Harris v. Alcoholic Beverage Control Appeals Bd.

Decision Date26 October 1966
Citation54 Cal.Rptr. 346,245 Cal.App.2d 919
CourtCalifornia Court of Appeals Court of Appeals
PartiesMalcolm E. HARRIS, Director, Department of Alcoholic Beverage Control, State of California, Petitioner and Respondent, v. ALCOHOLIC BEVERAGE CONTROL APPEALS BOARD, State of California, Respondent, James A. GUNKEL, Real Party in Interest and Appellant. Civ. 7987.

WHELAN, Justice.

The Alcoholic Beverage Control Appeals Board (Board) reversed a decision of the Department of Alcoholic Beverage Control (Department) which suspended an on-sale general license for 30 days.

Department filed a petition for writ of mandate seeking judicial review of Board's decision. The writ was granted. James A. Gunkel, the appellant herein (Licensee), was named in the petition as a real party in interest, the suspension of whose license was involved. It is stated in the briefs that he was served with a copy of the petition and of the alternative writ that issued.

On January 22, 1963, an accusation in three counts was filed before Department, charging Licensee with violating TITLE 4, SECTION 143, CALIFORNIA ADMINISTRATIVE CODE1, in that on three different occasions Licensee permitted a female employee in and upon the licensed premises to accept a drink of vodka, an alcoholic beverage, purchased by another person and intended for the use and consumption of the female employee.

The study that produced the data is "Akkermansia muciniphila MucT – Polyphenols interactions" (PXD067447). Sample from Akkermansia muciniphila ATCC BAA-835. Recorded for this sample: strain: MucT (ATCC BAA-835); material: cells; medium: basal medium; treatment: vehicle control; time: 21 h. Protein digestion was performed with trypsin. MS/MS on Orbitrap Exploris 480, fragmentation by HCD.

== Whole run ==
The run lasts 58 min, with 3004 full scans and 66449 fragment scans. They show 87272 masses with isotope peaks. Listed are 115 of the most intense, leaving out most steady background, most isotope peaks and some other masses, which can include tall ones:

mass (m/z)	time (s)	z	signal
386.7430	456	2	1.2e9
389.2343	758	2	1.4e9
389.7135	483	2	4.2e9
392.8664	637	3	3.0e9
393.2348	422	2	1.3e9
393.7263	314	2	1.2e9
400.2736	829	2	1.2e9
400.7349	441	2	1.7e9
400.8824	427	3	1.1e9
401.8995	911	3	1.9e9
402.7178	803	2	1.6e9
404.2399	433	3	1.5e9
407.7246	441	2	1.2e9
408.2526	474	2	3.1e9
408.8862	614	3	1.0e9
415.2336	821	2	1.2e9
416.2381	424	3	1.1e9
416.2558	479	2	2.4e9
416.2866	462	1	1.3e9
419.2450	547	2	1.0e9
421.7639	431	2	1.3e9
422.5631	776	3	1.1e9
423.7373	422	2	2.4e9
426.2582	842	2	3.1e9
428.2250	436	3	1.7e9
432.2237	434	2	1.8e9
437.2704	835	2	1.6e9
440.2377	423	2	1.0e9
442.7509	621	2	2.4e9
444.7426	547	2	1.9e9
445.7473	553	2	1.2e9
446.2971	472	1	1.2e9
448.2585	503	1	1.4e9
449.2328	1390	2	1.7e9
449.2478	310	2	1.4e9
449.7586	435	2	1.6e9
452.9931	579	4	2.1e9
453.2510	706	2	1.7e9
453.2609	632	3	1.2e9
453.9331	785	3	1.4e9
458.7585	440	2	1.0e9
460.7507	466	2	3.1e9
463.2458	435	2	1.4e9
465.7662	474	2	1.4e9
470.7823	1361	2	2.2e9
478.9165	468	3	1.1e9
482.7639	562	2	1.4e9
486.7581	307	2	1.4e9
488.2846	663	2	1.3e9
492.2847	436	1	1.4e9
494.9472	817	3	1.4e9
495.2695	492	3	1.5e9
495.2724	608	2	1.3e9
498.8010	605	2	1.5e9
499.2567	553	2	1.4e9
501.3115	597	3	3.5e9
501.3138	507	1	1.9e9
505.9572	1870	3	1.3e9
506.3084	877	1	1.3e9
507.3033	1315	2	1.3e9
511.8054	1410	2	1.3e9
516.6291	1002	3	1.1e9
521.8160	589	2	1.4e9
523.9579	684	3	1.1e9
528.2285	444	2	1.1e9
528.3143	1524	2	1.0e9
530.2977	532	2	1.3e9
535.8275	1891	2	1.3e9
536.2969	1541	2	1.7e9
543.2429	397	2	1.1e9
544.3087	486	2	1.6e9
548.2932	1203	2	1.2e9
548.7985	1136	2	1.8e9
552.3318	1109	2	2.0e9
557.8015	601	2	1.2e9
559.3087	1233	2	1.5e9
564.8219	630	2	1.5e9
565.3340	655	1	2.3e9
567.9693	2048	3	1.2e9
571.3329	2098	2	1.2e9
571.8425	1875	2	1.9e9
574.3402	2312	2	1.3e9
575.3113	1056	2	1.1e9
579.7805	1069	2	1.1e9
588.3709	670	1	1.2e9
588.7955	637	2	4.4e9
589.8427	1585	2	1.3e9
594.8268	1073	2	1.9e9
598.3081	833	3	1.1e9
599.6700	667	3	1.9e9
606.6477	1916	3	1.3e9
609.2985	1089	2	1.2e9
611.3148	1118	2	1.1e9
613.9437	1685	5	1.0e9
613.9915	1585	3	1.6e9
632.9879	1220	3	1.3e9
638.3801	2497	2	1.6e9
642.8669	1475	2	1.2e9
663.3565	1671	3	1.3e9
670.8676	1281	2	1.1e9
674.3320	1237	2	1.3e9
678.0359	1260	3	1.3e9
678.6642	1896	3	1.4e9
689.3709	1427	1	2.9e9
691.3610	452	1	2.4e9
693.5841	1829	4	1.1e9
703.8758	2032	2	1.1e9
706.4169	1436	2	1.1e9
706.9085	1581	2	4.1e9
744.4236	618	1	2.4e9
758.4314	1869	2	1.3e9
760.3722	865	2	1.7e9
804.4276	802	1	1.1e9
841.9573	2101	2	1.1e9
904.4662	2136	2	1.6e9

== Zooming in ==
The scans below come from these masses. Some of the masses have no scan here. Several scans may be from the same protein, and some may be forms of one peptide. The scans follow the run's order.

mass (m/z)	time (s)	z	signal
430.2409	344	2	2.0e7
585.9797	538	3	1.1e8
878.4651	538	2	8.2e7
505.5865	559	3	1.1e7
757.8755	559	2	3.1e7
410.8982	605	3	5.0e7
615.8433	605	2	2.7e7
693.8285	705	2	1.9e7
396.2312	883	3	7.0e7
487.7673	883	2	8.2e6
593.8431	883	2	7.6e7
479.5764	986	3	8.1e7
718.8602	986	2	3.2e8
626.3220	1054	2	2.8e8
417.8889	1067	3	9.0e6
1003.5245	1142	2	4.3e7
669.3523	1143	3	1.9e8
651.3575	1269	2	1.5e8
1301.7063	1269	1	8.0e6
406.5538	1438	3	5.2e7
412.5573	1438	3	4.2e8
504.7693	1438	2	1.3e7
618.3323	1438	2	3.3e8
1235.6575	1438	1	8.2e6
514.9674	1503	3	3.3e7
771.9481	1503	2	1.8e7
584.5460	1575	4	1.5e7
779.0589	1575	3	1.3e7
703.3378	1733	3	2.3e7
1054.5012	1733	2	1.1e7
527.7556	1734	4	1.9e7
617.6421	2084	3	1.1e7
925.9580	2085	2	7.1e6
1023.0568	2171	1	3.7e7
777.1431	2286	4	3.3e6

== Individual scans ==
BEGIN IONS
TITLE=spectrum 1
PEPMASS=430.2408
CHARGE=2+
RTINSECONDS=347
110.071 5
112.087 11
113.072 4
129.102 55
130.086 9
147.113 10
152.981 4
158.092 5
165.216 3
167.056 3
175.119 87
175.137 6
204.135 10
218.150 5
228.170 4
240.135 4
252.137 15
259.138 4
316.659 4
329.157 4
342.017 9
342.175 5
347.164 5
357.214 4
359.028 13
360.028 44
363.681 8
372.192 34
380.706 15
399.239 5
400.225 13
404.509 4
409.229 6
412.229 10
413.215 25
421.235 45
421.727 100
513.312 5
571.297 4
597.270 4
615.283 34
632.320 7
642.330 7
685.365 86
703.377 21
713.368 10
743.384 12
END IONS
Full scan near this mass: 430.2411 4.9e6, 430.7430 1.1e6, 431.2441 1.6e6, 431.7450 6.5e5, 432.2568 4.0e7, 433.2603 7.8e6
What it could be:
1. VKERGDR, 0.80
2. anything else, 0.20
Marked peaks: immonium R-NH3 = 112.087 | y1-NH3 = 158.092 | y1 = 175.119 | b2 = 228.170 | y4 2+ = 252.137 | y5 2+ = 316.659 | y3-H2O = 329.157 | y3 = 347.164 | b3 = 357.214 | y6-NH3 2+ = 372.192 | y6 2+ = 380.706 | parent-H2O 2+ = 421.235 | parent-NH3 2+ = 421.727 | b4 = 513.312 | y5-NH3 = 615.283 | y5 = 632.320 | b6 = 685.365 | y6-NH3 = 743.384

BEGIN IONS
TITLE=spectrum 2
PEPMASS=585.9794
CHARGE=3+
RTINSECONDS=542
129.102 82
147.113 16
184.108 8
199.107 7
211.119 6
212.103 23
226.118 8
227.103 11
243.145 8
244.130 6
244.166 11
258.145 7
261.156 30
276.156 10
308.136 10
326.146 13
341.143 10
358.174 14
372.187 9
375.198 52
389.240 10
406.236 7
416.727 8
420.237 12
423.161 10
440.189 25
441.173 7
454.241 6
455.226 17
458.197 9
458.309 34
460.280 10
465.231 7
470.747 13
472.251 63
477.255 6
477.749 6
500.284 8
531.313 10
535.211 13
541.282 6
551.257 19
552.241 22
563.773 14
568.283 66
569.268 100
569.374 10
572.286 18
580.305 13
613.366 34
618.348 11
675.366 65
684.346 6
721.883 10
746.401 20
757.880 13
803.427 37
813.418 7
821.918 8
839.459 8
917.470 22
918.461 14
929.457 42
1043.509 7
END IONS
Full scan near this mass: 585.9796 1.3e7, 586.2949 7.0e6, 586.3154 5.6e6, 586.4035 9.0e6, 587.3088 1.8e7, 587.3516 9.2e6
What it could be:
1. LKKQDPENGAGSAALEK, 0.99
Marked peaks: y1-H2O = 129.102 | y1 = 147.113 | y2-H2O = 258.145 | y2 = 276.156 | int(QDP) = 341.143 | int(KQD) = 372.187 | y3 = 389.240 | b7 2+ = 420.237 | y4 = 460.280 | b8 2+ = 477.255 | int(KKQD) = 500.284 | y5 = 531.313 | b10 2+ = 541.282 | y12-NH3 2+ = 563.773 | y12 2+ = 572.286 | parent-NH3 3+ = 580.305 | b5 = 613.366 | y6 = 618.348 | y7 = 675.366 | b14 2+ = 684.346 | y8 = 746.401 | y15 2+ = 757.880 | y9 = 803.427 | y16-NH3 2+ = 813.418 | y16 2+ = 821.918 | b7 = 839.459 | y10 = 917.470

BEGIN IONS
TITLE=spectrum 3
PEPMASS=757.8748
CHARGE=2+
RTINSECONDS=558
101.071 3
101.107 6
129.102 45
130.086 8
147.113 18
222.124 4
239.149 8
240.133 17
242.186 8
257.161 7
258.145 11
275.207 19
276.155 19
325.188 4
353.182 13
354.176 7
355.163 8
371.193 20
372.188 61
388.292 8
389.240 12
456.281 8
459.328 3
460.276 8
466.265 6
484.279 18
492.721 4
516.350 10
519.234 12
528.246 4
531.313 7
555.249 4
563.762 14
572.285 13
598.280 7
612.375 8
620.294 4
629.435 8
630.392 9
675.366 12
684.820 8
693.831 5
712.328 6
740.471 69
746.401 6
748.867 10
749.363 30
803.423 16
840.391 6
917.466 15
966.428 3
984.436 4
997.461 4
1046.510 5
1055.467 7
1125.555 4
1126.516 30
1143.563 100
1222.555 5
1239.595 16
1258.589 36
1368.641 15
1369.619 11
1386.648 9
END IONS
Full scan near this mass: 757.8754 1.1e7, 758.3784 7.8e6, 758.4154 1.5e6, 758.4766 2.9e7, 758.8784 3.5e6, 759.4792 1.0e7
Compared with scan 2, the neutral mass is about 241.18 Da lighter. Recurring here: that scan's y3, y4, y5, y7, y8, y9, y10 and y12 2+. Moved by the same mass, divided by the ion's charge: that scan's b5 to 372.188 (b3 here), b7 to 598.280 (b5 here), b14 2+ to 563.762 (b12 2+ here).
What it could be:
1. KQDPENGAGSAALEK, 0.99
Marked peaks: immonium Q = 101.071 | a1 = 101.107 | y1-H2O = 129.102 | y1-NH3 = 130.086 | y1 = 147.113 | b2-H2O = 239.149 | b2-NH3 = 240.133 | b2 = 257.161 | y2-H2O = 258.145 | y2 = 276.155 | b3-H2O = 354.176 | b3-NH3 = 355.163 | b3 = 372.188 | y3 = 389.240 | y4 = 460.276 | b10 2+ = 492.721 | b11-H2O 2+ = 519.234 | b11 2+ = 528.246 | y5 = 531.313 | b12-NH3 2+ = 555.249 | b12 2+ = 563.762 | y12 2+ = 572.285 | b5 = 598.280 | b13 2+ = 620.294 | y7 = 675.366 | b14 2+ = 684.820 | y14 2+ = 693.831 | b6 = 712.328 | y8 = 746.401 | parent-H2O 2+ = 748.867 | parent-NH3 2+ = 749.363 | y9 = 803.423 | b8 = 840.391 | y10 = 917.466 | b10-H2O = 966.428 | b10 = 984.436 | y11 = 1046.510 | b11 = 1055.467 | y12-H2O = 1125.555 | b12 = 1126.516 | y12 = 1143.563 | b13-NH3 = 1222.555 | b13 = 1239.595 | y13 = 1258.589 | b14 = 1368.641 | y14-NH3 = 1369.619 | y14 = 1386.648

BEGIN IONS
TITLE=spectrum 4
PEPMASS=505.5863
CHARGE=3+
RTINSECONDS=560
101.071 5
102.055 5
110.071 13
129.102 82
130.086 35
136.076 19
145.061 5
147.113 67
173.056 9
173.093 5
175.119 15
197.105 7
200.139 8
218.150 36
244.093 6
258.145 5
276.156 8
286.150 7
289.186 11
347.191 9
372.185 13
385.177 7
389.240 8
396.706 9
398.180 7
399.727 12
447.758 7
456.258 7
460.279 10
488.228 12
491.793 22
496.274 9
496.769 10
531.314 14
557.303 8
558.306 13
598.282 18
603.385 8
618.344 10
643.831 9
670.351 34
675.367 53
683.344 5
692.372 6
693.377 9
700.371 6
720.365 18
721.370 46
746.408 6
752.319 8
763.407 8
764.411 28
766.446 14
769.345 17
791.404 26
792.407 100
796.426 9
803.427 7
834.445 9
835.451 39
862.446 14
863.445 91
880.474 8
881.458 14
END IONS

At a hearing held on the accusation, the hearing officer found the charges to be true and recommended that Licensee's license be suspended for 10 days for each count, the suspensions to run consecutively. The Department adopted the hearing officer's decision. The Licensee appealed the decision to the Board.

The following evidence was presented at the administrative hearing: On the evening of September 7, 1962, at two different and separated times, two special investigators for Department went to Licensee's bar and purchased drinks for a waitress who consumed them.

On October 26, 1962, another special investigator went to Licensee's bar. He asked the same waitress if she cared for a drink. She ordered her drink from the bartender; said 'he's paying for it'; and pointed to the investigator. The investigator then told her that any time she wanted a drink to let him know, whereupon she immediately held up her empty glass for the bartender to see. The bartender served her another drink. 2

Board held that the agents violated public policy by instigating the offenses and reversed Department's decision solely on that ground.


Department contends that Licensee has no right to appeal the trial court's judgment because he did not respond to the alternative writ of mandate, in which he was not named, nor participate in the proceedings in the superior court.

It was the choice of Department that the alternative writ of mandate was not directed to Licensee as well as to Board.

Code of Civil Procedure, section 938, provides in part:

'Any party aggrieved may appeal in the cases prescribed in this Title.'

Licensee is an aggrieved party seeking a remedy under Code of Civil Procedure, section 963(1) and entitled to bring this appeal.

In Estate of Sloan, 222 Cal.App.2d 283, 292, 35 Cal.Rptr. 167, 173, the court distinguishes all the cases cited in respondent's brief by saying:

'These cases hold that in addition to being a party 'aggrieved' under section 938 of the Code of Civil Procedure and entitled to appeal, a party must also be a party to the 'record' and move to vacate or otherwise formally oppose the judgment appealed from below. An analysis of the cases * * * indicates that the 'parties of record' requirement was usually applied to exclude parties who were not properly 'aggrieved' and whose interest with the particular litigation was not clearly established * * *. It would be anomalous to hold that a party bound by res judicata * * * is not entitled to appeal.'